523 F.3d 992 (9th Cir. 2008), 03-73564, Nicanor-Romero v. Mukasey

Docket Nº:03-73564.
Citation:523 F.3d 992
Party Name:Arturo NICANOR-ROMERO, Petitioner, v. Michael B. MUKASEY, Attorney General, Respondent.
Case Date:April 24, 2008
Court:United States Courts of Appeals, Court of Appeals for the Ninth Circuit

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523 F.3d 992 (9th Cir. 2008)

Arturo NICANOR-ROMERO, Petitioner,


Michael B. MUKASEY, Attorney General, Respondent.

No. 03-73564.

United States Court of Appeals, Ninth Circuit.

April 24, 2008

Submitted Feb. 7, 2006. [*]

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[Copyrighted Material Omitted]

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Steven A. Guilin, San Diego, CA, for the petitioner.

Linda S. Wernery, Janice K. Redfern, U.S. Department of Justice, Washington, D.C., for the respondent.

On Petition for Review of an Order of the Board of Immigration Appeals. Agency No. A92-881-306.

Before: HARRY PREGERSON, W. FLETCHER, and JAY S. BYBEE, Circuit Judges.



In 1990, a jury convicted Arturo Nicanor-Romero of a violation of California Penal Code § 647.6(a). At the time of his conviction, § 647.6(a) provided, "Every person who annoys or molests any child under the age of 18 shall be punished by a fine . . ., by imprisonment in a county jail not exceeding one year, or by both the fine and imprisonment." It has been changed in immaterial respects since Nicanor-Romero's conviction. A violation of § 647.6(a) is a misdemeanor.

The government now seeks to remove Nicanor-Romero to Mexico, based on his § 647.6(a) conviction, for having committed a "crime involving moral turpitude" within the meaning of 8 U.S.C. § 1227(a)(2)(A)(i)(I). We hold that the government has failed to show that Nicanor-Romero's § 647.6(a) conviction makes him removable on this ground.

I. Background

Nicanor-Romero was born in Mexico in 1956. In April 1981, he entered the United States without inspection. Soon thereafter, he applied for adjustment of status to lawful permanent resident. His application was granted on January 11, 1990. He has lived here as a lawful permanent resident, working steadily and paying taxes, since then.

On July 3, 1990, Nicanor-Romero was charged in San Diego County, California, with two misdemeanor counts of annoying or molesting a child under the age of eighteen in violation of § 647.6(a). The criminal complaint sheds little light on the underlying facts of the § 647.6(a) violation. For both counts, it simply alleges that, "on or about June 29, 1990, . . . a misdemeanor was committed by said defendant who did annoy or molest" a girl "under the age of 18 years ...."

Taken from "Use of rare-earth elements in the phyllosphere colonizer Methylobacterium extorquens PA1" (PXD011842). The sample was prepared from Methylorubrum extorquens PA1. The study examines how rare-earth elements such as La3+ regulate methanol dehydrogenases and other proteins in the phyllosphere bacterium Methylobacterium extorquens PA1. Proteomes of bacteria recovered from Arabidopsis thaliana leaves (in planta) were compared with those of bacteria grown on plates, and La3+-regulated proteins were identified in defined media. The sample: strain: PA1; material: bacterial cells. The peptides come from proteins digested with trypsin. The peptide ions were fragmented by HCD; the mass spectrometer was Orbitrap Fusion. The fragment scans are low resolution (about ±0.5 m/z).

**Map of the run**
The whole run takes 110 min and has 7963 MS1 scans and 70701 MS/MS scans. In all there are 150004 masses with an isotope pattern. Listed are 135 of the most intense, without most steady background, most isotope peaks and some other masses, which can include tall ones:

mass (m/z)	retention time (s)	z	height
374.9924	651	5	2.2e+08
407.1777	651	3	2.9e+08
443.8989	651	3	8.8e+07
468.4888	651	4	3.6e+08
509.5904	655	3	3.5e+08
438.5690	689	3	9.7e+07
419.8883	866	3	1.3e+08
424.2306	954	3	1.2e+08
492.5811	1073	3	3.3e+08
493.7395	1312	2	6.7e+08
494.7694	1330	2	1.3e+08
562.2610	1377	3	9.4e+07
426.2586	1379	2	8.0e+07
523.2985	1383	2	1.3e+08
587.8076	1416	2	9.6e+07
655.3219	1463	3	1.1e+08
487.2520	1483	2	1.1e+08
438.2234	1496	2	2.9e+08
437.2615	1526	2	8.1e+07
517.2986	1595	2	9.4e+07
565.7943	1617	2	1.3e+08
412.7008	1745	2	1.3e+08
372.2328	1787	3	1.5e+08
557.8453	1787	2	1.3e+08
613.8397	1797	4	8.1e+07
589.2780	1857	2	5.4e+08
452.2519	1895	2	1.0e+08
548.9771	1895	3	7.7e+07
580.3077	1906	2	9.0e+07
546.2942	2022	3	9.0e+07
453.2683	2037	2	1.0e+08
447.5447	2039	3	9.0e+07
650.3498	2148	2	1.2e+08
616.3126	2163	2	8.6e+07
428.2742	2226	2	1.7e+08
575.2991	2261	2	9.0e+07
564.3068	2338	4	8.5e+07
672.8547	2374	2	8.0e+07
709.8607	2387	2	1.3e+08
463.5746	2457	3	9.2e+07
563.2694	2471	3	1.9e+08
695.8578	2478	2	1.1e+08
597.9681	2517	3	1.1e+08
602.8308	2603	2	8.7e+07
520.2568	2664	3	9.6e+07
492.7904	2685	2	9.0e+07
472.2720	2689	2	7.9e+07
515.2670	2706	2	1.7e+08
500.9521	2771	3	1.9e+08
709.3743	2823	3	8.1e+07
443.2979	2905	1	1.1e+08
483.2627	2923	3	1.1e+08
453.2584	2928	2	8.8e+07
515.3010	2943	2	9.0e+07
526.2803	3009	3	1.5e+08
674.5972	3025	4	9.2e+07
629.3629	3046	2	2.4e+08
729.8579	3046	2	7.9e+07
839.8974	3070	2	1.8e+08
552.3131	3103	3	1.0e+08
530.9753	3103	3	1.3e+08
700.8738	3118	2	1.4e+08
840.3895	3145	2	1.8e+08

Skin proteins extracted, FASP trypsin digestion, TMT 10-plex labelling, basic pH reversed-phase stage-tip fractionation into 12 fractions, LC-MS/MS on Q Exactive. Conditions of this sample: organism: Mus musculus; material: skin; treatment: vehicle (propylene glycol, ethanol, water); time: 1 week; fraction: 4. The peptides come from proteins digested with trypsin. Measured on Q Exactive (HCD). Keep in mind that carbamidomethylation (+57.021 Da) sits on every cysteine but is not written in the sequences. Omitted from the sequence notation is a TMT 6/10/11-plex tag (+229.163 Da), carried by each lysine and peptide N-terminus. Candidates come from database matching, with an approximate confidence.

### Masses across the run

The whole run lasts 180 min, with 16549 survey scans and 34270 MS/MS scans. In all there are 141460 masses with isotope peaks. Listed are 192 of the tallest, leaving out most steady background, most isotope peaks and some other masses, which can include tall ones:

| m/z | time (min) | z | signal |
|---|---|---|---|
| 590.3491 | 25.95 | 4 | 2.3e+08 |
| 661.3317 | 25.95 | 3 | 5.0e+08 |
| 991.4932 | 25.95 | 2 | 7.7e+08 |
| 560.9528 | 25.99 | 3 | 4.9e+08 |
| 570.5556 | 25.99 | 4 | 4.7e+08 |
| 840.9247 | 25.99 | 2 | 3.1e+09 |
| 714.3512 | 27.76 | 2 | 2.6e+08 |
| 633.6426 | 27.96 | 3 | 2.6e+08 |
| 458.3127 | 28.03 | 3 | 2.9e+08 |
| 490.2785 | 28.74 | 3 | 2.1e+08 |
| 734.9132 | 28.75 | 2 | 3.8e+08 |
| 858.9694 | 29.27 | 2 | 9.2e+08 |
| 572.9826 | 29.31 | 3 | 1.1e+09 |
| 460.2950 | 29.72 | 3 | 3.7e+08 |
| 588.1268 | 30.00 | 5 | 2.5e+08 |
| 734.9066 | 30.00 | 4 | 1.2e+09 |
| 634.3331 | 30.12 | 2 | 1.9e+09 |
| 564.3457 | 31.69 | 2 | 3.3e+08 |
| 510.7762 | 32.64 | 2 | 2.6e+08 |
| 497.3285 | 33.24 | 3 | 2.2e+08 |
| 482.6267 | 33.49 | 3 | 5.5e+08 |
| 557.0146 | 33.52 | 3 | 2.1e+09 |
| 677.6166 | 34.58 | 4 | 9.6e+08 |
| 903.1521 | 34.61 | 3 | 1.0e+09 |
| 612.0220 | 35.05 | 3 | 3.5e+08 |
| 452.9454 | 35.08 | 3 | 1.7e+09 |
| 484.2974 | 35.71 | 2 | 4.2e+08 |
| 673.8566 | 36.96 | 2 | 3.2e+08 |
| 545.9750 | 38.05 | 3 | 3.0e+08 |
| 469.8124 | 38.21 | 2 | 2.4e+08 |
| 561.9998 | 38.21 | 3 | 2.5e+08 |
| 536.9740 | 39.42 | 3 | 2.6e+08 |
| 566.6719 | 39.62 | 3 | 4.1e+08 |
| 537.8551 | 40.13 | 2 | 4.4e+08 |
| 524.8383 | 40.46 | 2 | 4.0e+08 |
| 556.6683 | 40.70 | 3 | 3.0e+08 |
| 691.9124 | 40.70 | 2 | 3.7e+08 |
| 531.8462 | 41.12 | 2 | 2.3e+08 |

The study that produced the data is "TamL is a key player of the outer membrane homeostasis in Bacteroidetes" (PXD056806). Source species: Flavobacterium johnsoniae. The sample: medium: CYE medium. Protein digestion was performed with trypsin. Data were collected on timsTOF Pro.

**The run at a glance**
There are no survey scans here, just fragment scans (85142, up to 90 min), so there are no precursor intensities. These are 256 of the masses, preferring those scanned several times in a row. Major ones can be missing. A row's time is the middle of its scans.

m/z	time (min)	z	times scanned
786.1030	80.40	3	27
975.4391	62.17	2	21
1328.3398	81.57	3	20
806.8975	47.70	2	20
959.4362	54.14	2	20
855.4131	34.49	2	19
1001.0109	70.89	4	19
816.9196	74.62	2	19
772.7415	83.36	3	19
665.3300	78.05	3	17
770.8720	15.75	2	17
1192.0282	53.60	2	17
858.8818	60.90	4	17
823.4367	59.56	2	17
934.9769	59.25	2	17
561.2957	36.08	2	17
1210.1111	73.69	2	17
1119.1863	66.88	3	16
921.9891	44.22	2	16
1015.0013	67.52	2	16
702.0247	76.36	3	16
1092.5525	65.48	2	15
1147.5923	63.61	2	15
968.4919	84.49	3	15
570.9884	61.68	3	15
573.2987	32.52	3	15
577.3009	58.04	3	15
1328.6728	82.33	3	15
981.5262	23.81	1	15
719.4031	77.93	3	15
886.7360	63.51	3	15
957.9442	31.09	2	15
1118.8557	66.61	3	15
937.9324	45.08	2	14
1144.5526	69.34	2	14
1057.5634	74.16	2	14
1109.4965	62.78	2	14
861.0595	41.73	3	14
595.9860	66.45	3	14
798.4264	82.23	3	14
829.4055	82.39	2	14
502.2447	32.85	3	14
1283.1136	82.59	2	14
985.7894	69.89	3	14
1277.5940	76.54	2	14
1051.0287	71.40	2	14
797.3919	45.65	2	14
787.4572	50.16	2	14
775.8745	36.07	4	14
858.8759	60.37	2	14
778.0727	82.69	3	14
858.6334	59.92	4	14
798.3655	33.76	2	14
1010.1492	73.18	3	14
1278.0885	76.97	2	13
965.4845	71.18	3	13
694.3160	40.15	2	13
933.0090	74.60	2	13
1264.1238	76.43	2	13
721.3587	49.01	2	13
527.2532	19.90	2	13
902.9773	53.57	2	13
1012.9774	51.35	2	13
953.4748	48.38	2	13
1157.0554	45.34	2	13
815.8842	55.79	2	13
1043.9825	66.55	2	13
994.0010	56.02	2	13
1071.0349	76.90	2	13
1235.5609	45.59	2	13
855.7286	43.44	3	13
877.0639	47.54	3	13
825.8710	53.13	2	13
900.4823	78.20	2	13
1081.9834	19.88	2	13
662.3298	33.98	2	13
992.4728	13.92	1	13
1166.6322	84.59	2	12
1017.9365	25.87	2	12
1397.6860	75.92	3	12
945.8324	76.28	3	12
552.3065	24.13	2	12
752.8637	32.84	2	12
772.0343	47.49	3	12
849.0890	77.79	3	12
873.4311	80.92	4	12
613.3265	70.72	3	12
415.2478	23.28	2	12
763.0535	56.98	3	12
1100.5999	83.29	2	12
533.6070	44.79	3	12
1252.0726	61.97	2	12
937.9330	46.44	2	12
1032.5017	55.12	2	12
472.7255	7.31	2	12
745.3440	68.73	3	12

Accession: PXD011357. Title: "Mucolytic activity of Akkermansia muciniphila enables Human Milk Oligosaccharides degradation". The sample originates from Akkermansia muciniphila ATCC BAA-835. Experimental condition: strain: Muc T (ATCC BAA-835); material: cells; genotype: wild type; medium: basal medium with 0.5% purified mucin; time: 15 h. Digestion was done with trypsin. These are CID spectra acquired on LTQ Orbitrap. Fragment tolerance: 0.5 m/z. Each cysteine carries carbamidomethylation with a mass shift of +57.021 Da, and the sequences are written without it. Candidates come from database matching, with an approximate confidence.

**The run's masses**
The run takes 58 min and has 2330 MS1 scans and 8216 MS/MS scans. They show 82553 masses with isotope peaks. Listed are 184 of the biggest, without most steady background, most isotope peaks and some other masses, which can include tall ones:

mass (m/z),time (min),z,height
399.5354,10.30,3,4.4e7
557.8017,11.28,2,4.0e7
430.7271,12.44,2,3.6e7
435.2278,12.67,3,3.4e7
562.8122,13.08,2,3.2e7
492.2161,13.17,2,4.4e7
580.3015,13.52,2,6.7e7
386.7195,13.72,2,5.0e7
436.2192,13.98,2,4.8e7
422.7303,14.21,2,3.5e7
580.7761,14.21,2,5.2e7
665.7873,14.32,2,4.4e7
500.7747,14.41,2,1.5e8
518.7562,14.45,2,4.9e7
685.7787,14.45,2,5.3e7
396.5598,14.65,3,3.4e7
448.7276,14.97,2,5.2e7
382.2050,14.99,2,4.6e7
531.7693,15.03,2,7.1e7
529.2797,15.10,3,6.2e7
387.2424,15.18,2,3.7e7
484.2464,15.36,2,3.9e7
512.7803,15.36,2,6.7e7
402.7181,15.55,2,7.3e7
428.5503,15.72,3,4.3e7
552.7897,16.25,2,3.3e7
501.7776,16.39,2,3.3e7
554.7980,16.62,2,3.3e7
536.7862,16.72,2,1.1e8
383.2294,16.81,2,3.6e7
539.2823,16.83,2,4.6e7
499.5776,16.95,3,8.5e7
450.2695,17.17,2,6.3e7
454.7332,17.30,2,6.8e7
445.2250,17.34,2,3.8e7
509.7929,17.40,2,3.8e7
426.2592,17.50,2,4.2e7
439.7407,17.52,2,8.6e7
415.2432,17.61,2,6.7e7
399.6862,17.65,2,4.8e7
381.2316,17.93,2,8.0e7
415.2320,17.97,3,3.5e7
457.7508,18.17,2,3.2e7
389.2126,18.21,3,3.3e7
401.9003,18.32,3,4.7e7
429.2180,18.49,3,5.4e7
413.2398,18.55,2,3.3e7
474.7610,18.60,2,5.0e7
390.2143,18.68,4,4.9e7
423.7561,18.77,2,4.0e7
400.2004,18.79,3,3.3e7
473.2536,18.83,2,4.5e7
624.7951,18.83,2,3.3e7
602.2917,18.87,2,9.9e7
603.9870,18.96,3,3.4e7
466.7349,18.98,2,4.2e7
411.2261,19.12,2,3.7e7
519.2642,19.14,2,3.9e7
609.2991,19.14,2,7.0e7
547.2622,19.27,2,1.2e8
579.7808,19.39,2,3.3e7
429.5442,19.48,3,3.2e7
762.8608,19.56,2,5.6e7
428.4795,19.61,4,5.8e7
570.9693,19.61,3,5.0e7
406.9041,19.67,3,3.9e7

On August 7, 1990, a jury convicted Nicanor-Romero of violating § 647.6(a). The verdict sheet reveals little about the precise nature of Nicanor-Romero's offense. It states only, "We, the jury, . . . find the defendant, Arturo Romero Nicanor, GUILTY of a misdemeanor who did annoy or molest a child under the age of 18 years, in violation of Penal Code section 647.6...." Nicanor-Romero received a 163-day sentence. As one of the conditions of probation, he was ordered to register as a sex offender. See Cal. Penal Code § 290(a)(2)(A).

On January 8, 2001, ten -and-a-half years after his misdemeanor conviction, the government began removal proceedings against him based on the conviction under § 647.6(a). The Notice to Appear charged Nicanor-Romero as subject to removal under § 237(a)(2)(A)(iii) of the Immigration and Nationality Act ("INA" or "the Act"), 8 U.S.C. § 1227(a)(2) (A)(iii), as an alien convicted of an aggravated felony "as defined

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in section 101(a)(43)(A) of the Act, a law relating to sexual abuse of a minor."

The government filed an additional charge of removal in a second Notice to Appear on May 7, 2001. The second Notice contains an apparent error. It charged Nicanor-Romero as removable pursuant to

Section 237(a)(2)(A)(ii) of the Immigration and Nationality Act, as amended, by the Immigration Act of 1990, in that [he was] an alien who has been convicted of a crime involving moral turpitude committed within five years after the date of admission.

The government almost certainly meant to rely on INA § 237(a)(2)(A)(i)(I) rather than INA § 237(a)(2)(A)(ii). As codified at 8 U.S.C. § 1227(a)(2)(A)(ii), INA § 237(a)(2) (A)(ii) makes an alien removable if he or she "at any time after admission is convicted of two or more crimes involving moral turpitude, not arising out of a single scheme of criminal misconduct ...." Yet the government never argued before the agency that Nicanor-Romero's § 647.6(a) conviction satisfied the criterion of "two or more crimes involving moral turpitude not arising out of a single scheme of criminal misconduct." Given that Nicanor-Romero's § 647.6(a) conviction was for conduct occurring on a single date, it is highly unlikely that it satisfies this criterion. On the other hand, INA § 237(a)(2) (A)(i)(I), 8 U.S.C. § 1227(a)(2)(A)(i)(I), makes an alien removable if he or she "is convicted of a crime involving moral turpitude committed within five years . . . after the date of admission[.]" Nicanor-Romero has made no argument against removal based on the government's charge of removability under § 1227(a)(2)(A)(ii) rather than § 1227(a)(2)(A) (i)(I). There is no difference in the definition of "moral turpitude" in these two sections.